Cloudera’s open source licensing policies have evolved with the changing dynamics in open source innovation. For more information on Cloudera’s current policy, please contact OSSQuestions@cloudera.com.
We are now well into 2022 and the megatrends that drove the last decade in data—The Apache Software Foundation as a primary innovation vehicle for big data, the arrival of cloud computing, and the debut of cheap distributed storage—have now converged and offer clear patterns for competitive advantage for vendors and value for customers. Cloudera has been parlaying those patterns into clear wins for the community at large and, more importantly, streamlining the benefits of that innovation to our customers.
At Cloudera, we have had the benefit of an early start, and as a result we have customers who have large-scale deployments on mission-critical applications that have been in production for a number of years. We believe that, as one of the earliest pioneers of industrial strength open source software, we have had the opportunity and the experience to help drive an acceleration in the evolution of some very fundamental shifts in open source development.
What will we see in the decade ahead? Let’s discuss.
Open source in the next decade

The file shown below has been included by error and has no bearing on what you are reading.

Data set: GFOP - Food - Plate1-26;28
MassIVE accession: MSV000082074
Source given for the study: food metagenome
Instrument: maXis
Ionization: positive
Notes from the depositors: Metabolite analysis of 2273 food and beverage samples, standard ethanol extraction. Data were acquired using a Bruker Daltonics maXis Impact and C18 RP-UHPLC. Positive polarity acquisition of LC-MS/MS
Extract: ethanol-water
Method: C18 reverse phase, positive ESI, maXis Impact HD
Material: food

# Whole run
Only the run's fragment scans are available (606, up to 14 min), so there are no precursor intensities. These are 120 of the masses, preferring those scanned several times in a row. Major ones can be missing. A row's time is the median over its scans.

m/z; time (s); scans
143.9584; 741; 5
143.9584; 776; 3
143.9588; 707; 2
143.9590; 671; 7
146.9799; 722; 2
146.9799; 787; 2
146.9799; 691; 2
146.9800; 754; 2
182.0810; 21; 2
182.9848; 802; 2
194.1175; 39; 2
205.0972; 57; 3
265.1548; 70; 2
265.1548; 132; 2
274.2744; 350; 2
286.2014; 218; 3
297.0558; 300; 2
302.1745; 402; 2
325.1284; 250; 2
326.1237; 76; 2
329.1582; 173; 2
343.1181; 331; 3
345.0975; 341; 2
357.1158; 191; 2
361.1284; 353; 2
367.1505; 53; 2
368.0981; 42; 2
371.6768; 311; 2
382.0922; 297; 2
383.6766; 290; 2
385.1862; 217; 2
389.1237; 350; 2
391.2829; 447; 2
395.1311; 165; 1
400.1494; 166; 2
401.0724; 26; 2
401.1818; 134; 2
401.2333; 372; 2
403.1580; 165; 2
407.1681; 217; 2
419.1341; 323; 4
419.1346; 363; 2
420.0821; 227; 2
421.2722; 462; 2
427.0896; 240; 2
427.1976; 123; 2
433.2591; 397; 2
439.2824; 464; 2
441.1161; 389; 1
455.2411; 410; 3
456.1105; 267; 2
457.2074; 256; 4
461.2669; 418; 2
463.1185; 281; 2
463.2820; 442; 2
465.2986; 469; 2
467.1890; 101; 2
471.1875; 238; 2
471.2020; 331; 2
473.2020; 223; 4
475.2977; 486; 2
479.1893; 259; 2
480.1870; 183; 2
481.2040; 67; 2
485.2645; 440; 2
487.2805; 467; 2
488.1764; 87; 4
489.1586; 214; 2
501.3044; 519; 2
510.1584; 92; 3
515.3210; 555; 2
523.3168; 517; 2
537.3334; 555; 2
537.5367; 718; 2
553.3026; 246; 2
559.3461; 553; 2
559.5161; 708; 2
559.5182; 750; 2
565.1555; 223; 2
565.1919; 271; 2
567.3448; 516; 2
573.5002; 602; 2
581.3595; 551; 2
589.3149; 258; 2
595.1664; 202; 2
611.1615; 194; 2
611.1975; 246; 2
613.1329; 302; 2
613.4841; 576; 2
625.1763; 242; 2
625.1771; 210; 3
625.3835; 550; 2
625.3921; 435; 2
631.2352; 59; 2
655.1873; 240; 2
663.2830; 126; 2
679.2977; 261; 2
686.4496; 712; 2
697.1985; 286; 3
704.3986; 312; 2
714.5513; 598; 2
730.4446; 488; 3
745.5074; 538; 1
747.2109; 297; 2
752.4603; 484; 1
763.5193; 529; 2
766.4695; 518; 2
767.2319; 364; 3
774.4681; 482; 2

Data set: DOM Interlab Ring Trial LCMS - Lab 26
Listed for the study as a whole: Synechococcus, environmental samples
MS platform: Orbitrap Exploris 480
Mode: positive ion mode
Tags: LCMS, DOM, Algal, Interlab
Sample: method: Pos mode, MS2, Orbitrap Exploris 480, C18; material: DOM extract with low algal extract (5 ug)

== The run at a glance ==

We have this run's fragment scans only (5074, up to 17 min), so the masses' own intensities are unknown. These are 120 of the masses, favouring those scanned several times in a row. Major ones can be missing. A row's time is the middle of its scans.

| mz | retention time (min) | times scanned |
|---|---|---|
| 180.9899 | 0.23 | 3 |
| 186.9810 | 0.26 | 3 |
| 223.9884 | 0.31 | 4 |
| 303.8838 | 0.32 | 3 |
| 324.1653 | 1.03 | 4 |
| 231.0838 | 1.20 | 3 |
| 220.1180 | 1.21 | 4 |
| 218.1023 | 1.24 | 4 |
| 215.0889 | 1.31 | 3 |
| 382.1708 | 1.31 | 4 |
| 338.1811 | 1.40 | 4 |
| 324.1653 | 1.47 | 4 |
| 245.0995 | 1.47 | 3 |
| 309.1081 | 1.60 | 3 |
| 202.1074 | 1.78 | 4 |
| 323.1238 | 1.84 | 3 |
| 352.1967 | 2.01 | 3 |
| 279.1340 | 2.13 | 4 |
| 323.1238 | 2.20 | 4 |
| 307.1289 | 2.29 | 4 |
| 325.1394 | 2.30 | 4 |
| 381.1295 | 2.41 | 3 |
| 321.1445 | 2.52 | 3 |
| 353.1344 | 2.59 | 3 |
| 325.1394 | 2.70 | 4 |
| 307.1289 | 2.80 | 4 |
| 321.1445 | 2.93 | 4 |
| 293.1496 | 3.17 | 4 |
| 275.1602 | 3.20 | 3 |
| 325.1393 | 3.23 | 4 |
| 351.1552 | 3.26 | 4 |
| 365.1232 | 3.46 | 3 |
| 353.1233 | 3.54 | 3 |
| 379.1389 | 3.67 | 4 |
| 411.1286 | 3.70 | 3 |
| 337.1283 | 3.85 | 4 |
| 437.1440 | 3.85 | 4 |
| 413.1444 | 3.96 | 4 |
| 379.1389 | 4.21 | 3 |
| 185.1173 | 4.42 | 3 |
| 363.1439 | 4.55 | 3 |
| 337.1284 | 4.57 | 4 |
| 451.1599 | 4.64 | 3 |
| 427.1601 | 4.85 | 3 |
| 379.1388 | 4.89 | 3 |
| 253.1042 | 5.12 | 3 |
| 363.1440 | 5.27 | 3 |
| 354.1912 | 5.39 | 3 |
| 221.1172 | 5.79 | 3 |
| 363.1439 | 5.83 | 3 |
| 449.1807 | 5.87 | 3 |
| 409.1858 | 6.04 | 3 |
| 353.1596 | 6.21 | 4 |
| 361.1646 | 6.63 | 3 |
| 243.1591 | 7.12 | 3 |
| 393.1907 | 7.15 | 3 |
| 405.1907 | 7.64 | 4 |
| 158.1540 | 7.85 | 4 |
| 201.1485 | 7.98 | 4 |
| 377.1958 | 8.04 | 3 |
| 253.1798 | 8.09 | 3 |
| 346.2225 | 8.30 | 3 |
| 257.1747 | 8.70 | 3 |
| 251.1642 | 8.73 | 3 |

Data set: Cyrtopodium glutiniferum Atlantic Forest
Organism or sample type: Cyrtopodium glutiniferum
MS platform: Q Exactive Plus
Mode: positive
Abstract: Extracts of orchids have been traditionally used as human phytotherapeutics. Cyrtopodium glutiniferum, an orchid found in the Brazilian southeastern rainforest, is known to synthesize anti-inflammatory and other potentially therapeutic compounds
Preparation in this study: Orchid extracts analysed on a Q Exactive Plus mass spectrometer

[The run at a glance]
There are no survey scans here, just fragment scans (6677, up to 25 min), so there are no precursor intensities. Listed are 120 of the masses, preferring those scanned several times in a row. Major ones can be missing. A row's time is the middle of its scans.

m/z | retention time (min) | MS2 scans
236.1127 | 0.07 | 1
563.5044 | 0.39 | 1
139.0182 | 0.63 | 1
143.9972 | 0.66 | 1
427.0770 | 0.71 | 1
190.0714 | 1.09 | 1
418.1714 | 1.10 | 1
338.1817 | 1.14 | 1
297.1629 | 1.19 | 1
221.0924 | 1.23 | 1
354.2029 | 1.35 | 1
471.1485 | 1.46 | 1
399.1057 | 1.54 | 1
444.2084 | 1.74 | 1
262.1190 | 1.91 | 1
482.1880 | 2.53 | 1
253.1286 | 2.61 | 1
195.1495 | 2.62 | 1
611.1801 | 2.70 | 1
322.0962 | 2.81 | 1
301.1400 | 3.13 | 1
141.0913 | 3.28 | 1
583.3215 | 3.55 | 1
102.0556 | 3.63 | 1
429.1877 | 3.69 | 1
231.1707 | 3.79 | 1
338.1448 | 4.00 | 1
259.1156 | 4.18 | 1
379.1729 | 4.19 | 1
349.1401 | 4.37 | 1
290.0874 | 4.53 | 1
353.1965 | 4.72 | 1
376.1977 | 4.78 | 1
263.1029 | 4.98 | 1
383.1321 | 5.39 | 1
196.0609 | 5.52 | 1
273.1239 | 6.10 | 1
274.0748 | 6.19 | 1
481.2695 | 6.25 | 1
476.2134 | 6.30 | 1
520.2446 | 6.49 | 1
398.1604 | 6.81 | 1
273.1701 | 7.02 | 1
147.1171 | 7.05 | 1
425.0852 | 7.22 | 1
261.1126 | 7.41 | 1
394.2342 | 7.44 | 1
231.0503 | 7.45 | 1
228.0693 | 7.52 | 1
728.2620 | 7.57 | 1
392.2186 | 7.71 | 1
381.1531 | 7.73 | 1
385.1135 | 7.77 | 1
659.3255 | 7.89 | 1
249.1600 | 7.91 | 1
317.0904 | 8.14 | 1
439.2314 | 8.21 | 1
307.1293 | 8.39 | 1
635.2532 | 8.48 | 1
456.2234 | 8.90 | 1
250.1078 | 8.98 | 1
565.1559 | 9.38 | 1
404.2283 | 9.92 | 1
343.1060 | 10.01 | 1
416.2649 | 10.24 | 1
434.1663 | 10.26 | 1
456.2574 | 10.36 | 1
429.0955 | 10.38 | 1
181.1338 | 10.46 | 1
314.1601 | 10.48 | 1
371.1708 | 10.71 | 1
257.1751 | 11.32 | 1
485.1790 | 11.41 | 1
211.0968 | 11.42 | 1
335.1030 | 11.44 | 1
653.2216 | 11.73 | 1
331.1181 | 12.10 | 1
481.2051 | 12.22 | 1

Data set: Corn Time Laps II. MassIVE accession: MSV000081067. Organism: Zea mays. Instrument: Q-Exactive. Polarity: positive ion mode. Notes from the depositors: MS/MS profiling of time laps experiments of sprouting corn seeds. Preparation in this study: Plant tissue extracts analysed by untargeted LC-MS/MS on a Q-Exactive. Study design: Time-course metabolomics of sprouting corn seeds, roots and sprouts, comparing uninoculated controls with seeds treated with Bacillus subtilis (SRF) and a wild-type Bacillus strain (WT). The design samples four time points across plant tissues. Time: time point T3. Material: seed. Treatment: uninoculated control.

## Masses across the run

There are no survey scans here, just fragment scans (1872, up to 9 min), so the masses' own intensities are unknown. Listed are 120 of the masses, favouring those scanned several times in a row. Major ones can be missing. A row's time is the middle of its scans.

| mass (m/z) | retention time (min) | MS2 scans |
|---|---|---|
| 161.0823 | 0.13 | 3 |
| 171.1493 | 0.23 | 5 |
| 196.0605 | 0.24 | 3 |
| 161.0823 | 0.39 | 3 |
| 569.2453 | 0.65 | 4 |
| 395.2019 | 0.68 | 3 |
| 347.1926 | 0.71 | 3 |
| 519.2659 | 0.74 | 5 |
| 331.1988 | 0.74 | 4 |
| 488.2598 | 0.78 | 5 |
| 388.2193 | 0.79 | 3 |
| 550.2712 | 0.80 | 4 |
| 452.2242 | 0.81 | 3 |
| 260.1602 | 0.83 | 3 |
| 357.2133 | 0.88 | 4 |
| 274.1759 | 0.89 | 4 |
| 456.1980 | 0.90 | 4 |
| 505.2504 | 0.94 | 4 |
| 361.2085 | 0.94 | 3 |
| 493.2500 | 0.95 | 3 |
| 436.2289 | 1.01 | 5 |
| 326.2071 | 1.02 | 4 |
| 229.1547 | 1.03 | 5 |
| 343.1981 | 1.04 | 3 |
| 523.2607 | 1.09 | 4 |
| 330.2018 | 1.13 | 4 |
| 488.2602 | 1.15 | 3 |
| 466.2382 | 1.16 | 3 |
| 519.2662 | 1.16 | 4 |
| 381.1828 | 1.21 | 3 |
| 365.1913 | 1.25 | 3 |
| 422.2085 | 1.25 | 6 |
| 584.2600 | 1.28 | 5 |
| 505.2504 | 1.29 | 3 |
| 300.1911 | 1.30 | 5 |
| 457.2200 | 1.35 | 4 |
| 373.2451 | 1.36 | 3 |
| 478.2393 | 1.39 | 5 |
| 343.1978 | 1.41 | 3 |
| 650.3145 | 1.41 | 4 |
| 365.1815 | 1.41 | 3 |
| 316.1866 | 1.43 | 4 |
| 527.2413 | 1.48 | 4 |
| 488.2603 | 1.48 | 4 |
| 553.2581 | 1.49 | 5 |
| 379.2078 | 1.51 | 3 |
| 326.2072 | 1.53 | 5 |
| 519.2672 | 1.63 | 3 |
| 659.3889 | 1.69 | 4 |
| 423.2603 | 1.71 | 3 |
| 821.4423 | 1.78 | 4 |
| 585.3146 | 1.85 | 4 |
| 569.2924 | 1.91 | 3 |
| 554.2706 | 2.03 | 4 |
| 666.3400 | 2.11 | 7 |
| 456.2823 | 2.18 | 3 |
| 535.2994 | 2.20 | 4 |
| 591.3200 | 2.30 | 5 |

Open source started out as a solution by developers to solve problems for other developers. Today, open source is widely recognized as a premier source for new innovations, and you can find its fingerprints in every company around the world.
As I look forward to the next decade of transformation, I see that innovating in open source will accelerate along three dimensions—project, architectural, and system. This represents the next step in the industrialization of open source innovation for data management and data analytics.
Project innovation for data management engines, storage engines, ML engines, data formats, table formats, or workload orchestration engines were and are foundational to the open source movement. These are innovations by developers, for developers, and as adoption of OSS projects has grown, innovation at the project level has accelerated sharply.